If the average person has up to 48 thoughts per minute, I reckon I’m pushing 90 and my Googletab-to-thought ratio is easily 33:1
I’m in a Mimosa Yellow kind of mood.
TRICHROMAT vs TETRACHROMAT
I was sat on a train heading eastbound and down a couple of days ago gazing out the window at charcoal skies and lush green fields when I started to interrogate the idea of colour.
We’re all Trichromats which basically means that the cone receptors in our eyes let us take in three colours – red, green and blue, with one million variations. This is already quite WOW, but what’s even more incredible, is that about 2% of the population are Tetrachromats…
Tetrachromats have the magical ability to see up to one.hundred.million.colours.
I actually first read about this when I bought a MAC Liptensity lipstick as the entire range is about hyper-pigmented colours, inspired by tetrachromacy.
This got me thinking how important colours are to us, then how they’re used in marketing, and reminded me of a quote from Devil Wears Prada…
But what you don’t know is that that sweater is not just blue, it’s not turquoise. It’s not lapis. It’s actually cerulean. And you’re also blithely unaware of the fact that in 2002, Oscar de la Renta did a collection of cerulean gowns. And then I think it was Yves Saint Laurent… wasn’t it who showed cerulean military jackets? And then cerulean quickly showed up in the collections of eight different designers. And then it, uh, filtered down through the department stores and then trickled on down into some tragic Casual Corner where you, no doubt, fished it out of some clearance bin.
How bizarre is that big colour companies like Pantone and Dulux, along with a few influential style agencies get together to essentially dictate what colours will fill our world season by season.
Colour palettes are conjured up and trickle down through almost every market you can think of – from cars, to interior to design, to shop windows, films, music videos and of course, fashion.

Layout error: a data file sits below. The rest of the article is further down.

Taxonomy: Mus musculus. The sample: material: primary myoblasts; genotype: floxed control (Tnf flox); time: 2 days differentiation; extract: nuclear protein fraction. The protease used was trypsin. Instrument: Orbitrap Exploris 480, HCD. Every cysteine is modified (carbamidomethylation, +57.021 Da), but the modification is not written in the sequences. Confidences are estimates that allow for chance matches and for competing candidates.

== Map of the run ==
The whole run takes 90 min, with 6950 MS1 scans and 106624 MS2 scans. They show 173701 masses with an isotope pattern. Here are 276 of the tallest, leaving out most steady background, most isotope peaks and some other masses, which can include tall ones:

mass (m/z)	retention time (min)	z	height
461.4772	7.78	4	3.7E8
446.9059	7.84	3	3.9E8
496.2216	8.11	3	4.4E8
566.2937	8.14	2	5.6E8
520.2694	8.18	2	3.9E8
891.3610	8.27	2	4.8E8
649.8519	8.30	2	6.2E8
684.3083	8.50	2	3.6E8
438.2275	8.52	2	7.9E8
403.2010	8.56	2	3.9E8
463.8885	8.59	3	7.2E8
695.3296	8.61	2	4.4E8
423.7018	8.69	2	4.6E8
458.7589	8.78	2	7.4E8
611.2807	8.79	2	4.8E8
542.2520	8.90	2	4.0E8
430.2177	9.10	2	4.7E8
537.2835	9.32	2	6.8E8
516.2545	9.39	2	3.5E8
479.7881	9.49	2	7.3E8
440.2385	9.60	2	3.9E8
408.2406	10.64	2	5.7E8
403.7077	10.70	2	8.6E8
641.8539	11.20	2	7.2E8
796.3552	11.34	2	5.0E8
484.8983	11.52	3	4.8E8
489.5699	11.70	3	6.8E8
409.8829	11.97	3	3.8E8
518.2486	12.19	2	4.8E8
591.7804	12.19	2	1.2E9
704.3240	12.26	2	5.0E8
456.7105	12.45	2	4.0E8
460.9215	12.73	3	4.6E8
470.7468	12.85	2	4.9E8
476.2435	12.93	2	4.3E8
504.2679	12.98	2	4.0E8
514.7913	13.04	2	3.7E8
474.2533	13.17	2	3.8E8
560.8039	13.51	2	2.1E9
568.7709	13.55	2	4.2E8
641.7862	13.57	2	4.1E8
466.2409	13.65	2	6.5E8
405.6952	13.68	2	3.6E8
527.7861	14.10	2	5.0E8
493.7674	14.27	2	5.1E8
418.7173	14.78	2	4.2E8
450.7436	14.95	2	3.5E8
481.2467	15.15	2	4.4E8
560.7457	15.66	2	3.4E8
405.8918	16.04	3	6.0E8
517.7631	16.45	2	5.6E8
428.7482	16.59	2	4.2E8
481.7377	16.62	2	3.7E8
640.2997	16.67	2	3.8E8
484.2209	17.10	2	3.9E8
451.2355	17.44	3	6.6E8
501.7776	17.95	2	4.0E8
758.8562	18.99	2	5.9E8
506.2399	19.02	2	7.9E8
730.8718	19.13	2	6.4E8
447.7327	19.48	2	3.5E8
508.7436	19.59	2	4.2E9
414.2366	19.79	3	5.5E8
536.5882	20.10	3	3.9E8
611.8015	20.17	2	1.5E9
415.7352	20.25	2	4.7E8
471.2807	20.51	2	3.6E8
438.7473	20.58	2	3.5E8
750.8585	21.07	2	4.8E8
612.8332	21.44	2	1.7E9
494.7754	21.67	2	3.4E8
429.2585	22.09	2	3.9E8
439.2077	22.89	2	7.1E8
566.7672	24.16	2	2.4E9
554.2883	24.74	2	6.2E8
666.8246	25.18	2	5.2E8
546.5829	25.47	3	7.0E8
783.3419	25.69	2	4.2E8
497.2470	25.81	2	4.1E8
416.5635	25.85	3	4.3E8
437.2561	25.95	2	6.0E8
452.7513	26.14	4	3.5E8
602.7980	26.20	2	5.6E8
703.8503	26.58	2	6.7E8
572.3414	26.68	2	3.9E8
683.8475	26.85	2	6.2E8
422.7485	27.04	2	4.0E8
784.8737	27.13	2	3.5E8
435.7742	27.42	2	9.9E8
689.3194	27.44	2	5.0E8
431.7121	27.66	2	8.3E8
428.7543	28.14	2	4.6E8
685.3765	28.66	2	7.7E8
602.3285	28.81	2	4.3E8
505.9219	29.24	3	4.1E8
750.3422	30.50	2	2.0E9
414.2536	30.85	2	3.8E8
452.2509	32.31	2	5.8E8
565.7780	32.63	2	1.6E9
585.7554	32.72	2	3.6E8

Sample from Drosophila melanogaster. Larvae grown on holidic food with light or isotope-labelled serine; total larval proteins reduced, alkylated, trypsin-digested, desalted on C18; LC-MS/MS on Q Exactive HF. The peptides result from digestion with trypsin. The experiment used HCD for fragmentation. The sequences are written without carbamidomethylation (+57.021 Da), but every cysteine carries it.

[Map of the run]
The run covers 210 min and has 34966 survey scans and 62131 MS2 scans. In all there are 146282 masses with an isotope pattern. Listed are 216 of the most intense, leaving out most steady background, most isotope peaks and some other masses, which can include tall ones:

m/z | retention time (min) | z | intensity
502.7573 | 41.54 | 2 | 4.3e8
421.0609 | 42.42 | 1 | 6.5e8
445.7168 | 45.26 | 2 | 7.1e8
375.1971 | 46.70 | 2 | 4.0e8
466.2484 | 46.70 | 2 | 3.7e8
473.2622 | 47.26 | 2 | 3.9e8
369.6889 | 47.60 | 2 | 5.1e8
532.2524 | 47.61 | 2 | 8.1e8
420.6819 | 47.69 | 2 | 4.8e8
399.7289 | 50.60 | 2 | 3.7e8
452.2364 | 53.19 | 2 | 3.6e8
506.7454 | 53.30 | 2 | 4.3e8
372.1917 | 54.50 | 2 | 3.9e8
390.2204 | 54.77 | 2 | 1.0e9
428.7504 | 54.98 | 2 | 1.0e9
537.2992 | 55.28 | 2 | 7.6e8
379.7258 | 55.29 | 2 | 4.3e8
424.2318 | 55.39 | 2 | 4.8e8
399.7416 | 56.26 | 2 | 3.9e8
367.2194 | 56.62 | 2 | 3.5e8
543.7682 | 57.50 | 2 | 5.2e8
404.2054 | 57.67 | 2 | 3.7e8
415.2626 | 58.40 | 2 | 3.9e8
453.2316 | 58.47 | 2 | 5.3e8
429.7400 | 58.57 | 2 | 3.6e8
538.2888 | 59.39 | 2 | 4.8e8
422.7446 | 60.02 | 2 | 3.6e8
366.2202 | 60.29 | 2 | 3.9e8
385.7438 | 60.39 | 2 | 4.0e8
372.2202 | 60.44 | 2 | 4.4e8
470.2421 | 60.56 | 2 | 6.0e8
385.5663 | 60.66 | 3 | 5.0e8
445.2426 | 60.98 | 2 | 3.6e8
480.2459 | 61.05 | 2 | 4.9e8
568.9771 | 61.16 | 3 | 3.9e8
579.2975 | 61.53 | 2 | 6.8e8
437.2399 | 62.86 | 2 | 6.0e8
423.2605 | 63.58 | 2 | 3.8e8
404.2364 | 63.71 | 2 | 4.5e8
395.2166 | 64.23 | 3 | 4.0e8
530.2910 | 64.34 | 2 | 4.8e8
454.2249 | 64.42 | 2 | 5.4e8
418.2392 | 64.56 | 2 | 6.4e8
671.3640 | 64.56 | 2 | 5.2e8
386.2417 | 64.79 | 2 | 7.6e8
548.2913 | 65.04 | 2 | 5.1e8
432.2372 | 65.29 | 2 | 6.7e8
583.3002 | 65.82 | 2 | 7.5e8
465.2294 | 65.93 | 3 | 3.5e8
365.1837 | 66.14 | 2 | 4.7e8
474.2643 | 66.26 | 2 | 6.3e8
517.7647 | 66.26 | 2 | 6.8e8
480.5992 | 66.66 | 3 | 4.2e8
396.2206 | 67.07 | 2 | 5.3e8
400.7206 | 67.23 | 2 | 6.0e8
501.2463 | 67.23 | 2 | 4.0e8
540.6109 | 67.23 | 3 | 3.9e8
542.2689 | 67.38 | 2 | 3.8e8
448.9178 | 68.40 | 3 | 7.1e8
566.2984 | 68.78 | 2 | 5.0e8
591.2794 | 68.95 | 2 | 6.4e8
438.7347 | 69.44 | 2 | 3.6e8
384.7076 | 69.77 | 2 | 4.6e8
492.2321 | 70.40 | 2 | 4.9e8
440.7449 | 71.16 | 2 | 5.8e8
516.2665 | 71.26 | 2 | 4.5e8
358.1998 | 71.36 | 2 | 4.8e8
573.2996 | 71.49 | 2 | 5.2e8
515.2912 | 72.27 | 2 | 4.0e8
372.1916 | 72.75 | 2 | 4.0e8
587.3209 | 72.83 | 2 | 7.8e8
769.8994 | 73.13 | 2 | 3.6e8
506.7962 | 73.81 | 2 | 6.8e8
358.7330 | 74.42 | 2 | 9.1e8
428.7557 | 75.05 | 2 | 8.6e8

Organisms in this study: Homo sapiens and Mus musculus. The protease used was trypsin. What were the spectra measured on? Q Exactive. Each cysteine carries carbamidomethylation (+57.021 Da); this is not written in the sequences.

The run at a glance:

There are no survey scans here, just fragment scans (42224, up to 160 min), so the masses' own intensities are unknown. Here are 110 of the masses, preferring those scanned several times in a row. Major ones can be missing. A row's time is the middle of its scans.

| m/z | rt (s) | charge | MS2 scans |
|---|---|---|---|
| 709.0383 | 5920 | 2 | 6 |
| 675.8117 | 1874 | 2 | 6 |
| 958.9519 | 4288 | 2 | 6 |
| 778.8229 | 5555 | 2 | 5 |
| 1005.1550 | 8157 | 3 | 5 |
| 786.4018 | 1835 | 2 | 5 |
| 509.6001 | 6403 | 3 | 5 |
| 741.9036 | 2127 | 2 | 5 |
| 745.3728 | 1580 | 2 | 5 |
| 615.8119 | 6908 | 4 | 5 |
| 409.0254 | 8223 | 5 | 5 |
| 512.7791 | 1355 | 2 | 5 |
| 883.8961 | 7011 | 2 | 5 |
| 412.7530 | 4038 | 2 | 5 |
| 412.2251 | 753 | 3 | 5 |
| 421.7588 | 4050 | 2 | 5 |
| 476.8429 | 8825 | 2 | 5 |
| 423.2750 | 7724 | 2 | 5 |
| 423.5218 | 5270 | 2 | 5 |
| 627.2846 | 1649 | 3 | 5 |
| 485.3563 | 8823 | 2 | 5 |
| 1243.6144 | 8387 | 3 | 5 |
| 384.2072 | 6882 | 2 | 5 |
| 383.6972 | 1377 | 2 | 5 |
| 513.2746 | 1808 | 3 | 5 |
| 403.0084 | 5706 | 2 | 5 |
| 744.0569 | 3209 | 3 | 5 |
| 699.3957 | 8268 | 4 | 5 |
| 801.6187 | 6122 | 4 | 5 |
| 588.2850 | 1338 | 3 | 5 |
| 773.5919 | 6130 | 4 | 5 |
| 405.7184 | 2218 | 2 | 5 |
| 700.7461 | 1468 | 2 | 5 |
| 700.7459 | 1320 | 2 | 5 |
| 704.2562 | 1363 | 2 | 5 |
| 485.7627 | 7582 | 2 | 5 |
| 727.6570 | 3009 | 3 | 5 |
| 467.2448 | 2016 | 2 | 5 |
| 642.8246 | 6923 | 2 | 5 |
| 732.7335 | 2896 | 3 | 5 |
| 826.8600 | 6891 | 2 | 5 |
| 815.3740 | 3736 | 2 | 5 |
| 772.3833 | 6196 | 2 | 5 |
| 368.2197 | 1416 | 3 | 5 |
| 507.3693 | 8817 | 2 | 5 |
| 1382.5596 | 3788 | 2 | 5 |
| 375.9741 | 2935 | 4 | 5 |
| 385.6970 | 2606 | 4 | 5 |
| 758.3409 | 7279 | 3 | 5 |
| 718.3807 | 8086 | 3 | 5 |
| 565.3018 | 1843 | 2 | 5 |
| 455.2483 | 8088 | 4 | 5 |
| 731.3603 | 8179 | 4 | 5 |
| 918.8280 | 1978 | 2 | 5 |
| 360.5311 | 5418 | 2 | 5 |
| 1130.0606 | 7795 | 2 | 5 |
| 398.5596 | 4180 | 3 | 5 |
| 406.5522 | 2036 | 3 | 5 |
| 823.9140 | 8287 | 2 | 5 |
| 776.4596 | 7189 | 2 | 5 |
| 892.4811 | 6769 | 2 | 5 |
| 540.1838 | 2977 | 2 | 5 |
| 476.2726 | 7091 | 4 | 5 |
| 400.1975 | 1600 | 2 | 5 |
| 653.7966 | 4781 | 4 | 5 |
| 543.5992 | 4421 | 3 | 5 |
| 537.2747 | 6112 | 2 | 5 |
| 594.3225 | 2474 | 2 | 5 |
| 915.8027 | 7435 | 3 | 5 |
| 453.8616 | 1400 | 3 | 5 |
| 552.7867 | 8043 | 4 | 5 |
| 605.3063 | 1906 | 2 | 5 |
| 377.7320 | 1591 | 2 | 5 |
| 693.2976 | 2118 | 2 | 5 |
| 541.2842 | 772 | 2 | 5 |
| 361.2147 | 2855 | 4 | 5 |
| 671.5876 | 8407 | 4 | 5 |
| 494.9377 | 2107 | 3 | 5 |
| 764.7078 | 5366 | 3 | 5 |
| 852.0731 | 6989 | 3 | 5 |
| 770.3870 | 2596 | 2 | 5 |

Ultra Violet 18-3838
Colour of the year 2018
Around 70% of consumer buying decisions are impacted by colour. And not just about the products they’re browsing…even the colour of the shop’s facade can be make or break when it comes to topping up the till.
The same goes for websites. If your brand colours don’t resonate with your target market, they’ll be clicking elsewhere. But why?
Colour & Emotion
Some prisons in Switzerland are painted pale pink inside as it’s supposed to have calming effect on inmates and limit violence. Hospitals are often pale greens or blues which are supposed to relax us and reduce fear and panic.
Then there’s film.
Two of the most important things in film are the soundtrack, and colour (and probably third that they involve Tom Hardy). It can be a still scene without actors but dark raging skies and a heavy crescendo of classical can make you physically feel the impending doom in your stomach before it’s even on the screen.
So yeah, totally pointless post but you did get to see Margot Robbie with her legs spread and most of us probably haven’t given colour a lot of thought since we were learning about the primary colours in little school.
It’s quite nice to wake up in the morning and look at the world with a child’s eyes. Everything is magic.